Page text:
Pro Tip: Visiting Alaska? We uncovered Does Alaska Have Earthquakes? What Visitors Should Know.
Is There a Bridge From the U.S. to Russia?
Now that you know how far Russia is from Alaska, you may wonder if there’s a convenient way to travel between them. Unfortunately, there hasn’t been a path to travel for tens of thousands of years. A prominent theory on how humans first came to the Americas suggests that a land bridge existed between Russia and Alaska during the last Ice Age. As global water levels fell with water in ice caps, land emerged that early humans could cross. Generations established themselves in Alaska over time. As water levels rose again, this “bridge” sank, separating the continents.
Various individuals and countries have discussed artificial Bering Strait crossings for more than a century, including the alternative of a tunnel. However, concerns over cost, construction, water conditions, depth, and other factors have kept the idea theoretical.
Can You Boat From the U.S. to Russia?
This is one of those questions where whether you can is different from whether you should. If you can get a boat up to the area, there’s certainly nothing that would physically prevent you from making the crossing to Big Diomede or even the Russian mainland. However, you may run into trouble with the Russian military or coast guard units patrolling the border. This is something most people would want to avoid, especially given the tension between the two nations.
Can You Swim From Alaska to Russia?
You can swim from Alaska to Russia, and people have made the journey several times over the past few decades. Most notably, American swimmer Lynne Cox swam between Little and Big Diomede islands in 1987, during the final years of the Cold War. She had been working for more than a decade to obtain permission for the swim. She saw it as a gesture of friendship between the two rival superpowers. Once again, experts do not recommend swimming there. Cox was a powerful swimmer, but even in the summer, she struggled on the more than two-mile swim due to frigid water temperatures. Less-skilled swimmers will almost certainly run into life-threatening danger.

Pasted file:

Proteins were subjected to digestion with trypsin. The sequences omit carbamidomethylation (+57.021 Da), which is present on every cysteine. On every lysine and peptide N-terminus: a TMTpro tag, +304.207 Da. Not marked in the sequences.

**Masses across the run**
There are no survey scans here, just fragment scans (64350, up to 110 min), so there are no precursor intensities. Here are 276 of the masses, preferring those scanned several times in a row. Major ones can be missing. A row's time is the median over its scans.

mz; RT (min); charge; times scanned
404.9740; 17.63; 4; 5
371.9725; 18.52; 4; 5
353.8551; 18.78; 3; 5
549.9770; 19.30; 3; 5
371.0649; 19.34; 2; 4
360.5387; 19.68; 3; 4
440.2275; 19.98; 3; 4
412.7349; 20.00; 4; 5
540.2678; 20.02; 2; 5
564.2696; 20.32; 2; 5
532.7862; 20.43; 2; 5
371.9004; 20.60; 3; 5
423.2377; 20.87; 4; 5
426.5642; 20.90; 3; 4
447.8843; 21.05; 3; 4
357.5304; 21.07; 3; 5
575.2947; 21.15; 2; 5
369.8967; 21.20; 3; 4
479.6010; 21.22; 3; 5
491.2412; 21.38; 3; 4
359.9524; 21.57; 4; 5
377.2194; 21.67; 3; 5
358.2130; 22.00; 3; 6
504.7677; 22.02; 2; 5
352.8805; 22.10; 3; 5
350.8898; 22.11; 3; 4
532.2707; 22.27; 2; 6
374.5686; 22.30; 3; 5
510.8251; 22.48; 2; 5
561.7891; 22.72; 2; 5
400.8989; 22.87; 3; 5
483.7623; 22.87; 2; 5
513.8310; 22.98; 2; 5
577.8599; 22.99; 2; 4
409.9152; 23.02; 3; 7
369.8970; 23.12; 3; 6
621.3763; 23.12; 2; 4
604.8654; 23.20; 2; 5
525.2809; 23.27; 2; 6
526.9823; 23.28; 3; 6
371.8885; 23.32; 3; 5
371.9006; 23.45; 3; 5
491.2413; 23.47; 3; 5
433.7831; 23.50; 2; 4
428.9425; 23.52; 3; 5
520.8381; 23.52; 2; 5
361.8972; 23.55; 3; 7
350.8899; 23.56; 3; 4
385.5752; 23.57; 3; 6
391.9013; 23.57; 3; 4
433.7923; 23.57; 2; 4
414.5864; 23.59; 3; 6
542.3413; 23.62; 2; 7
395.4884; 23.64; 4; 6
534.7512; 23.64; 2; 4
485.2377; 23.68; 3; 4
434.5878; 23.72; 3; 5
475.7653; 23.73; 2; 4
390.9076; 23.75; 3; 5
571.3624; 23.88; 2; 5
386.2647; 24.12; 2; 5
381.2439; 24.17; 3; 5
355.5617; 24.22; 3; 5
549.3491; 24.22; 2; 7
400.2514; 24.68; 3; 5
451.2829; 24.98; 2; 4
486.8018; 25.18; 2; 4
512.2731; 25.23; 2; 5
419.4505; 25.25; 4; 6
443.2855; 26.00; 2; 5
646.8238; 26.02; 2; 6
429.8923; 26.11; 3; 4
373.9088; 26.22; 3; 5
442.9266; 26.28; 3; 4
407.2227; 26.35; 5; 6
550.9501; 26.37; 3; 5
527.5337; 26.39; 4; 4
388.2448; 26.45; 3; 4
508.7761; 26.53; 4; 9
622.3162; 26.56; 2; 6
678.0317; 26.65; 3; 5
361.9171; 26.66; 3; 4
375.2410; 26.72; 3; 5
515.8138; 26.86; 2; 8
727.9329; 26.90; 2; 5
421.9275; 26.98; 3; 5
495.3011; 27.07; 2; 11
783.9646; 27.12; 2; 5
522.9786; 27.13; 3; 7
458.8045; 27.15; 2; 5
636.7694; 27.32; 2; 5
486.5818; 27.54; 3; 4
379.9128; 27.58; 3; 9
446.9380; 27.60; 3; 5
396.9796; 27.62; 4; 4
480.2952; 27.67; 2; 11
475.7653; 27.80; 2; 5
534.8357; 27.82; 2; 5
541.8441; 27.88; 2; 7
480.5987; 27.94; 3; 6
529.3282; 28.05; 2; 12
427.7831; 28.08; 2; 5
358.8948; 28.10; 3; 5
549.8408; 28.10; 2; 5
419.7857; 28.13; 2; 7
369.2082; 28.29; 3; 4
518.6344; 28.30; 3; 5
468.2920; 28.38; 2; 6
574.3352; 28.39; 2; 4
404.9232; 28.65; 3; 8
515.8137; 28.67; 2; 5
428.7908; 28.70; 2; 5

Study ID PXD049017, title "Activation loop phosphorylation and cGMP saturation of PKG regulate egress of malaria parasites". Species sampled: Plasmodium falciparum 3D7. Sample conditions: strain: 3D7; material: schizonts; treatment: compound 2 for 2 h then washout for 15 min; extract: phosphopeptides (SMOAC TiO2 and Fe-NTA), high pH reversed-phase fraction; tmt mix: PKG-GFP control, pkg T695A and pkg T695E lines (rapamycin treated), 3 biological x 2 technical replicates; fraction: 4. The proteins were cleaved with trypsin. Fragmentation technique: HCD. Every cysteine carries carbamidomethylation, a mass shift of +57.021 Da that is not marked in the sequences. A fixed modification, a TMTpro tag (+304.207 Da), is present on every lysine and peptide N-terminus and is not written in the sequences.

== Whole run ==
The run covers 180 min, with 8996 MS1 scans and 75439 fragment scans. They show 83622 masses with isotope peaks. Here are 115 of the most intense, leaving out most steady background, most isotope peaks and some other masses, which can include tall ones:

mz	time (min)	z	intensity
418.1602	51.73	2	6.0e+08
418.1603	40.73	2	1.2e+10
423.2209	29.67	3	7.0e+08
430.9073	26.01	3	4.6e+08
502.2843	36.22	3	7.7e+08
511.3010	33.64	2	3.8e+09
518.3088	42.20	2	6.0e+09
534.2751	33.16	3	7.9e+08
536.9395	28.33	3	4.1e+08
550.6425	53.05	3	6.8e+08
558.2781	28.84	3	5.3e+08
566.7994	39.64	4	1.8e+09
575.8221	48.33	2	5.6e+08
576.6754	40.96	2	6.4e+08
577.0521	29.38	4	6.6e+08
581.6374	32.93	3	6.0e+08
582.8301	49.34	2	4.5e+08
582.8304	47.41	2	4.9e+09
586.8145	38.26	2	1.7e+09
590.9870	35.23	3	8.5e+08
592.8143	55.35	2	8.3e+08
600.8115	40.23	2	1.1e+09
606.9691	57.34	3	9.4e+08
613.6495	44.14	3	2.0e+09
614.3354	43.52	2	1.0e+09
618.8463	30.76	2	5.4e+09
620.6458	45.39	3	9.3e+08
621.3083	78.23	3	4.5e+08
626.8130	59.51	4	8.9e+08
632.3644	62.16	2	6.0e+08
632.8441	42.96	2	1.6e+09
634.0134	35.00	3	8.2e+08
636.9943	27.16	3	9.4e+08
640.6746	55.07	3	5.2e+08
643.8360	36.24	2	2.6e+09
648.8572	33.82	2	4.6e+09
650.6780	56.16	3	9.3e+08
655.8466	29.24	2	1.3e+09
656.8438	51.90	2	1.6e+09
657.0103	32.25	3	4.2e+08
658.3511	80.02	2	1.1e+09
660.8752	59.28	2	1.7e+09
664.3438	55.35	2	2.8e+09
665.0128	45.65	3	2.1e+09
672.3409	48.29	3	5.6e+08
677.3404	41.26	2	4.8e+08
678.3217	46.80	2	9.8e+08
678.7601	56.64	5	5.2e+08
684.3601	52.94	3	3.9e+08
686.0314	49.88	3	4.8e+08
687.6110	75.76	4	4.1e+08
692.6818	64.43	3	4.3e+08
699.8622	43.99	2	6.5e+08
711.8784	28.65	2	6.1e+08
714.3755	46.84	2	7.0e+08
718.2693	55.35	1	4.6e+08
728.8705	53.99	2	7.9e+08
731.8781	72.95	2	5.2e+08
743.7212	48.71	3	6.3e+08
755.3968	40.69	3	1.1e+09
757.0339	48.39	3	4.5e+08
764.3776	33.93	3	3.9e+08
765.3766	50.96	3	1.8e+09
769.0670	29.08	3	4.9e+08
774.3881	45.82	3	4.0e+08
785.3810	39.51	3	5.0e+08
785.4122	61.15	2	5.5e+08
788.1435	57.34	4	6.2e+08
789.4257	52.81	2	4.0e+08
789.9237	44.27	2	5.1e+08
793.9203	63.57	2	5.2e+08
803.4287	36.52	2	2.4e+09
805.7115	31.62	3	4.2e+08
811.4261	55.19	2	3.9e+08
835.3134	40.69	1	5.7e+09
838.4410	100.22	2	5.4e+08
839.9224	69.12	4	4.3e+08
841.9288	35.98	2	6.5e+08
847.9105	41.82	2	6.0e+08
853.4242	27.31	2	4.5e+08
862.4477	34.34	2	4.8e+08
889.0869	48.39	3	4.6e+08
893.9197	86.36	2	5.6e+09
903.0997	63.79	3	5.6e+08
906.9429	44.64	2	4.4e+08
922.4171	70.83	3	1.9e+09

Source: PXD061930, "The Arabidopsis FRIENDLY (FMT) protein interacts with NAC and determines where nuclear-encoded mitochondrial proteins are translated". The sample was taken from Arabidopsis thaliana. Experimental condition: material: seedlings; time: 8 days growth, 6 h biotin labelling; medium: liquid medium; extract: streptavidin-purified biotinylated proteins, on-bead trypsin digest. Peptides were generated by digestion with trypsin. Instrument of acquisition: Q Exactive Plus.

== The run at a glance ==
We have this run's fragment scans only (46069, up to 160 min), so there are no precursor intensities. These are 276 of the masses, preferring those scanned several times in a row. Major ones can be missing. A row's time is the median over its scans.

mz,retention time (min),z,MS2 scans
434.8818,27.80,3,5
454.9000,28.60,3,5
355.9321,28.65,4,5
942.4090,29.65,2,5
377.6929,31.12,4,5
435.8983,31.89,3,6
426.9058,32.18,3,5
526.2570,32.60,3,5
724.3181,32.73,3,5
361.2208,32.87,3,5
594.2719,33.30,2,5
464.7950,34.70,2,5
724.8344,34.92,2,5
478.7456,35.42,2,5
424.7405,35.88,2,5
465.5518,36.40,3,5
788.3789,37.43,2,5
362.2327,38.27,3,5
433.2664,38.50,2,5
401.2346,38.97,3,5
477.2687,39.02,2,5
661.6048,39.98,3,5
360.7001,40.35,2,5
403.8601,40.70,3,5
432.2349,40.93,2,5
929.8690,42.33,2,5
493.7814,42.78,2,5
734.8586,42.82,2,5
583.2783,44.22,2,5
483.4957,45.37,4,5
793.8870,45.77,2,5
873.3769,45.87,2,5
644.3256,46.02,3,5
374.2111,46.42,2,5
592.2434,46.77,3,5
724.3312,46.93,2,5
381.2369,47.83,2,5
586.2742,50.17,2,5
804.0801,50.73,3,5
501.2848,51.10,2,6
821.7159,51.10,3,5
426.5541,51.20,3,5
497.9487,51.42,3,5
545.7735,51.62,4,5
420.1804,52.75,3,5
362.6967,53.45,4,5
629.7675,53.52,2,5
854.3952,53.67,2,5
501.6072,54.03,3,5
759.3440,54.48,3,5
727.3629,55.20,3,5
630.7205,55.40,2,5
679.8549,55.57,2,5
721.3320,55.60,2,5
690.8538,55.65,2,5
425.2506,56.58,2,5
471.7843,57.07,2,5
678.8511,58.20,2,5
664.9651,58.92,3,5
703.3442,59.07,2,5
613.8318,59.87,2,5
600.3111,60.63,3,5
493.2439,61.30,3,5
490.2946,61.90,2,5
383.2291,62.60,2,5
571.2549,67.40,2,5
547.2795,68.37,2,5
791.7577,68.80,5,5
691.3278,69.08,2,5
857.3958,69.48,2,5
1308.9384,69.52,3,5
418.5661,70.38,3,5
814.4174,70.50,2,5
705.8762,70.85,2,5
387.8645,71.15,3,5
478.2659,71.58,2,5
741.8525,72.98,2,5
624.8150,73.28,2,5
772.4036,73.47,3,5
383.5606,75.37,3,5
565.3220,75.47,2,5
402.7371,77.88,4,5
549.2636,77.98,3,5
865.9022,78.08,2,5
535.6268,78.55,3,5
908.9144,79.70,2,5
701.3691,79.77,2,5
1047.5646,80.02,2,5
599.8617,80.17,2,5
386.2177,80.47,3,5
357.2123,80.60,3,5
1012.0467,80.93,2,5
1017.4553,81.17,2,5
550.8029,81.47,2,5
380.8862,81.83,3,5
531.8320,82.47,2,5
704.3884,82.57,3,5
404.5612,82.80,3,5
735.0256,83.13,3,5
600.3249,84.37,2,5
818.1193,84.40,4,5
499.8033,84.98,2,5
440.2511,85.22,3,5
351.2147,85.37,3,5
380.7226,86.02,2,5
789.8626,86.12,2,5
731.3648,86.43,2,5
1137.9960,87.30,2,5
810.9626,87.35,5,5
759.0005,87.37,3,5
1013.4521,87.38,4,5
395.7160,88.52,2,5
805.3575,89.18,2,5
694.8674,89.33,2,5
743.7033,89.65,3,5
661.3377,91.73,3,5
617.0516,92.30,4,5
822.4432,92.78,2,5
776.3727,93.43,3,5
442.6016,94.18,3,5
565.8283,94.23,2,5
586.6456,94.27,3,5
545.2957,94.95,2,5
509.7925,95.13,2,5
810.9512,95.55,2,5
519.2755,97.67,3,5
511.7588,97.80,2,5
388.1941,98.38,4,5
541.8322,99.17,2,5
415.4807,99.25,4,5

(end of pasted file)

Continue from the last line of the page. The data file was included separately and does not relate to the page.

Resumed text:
How Deep Is the Ocean Between the U.S. and Russia?
The Bering Strait is approximately 160 feet deep at most, though some areas are less than 100 feet in depth. While this may seem deep, it’s very shallow compared to the average ocean depth of 2.3 miles, according to NOAA. This shallowness allowed the theorized land bridge to emerge as ocean levels fell during the Ice Age.
Pro Tip: Looking for wildlife while exploring Alaska? Find out Are There Penguins in Alaska?
Closer to Russia Physically, But Alaska Is Still 100% American
While many people may know Alaska and Russia are close, they may be shocked to find out how far Russia is from Alaska! Without the human-imposed international border, the two regions would have far more in common than they currently do. In any case, they both share the ultra-remote character of the area and have governments thousands of miles away. But despite some physical similarities to Russia, Alaskans are still proudly part of the United States. They have more than six decades as a state and a century and a half as an American territory.
Would you want to follow a bridge or means of travel between Alaska and Russia? Tell us your thoughts in the comments!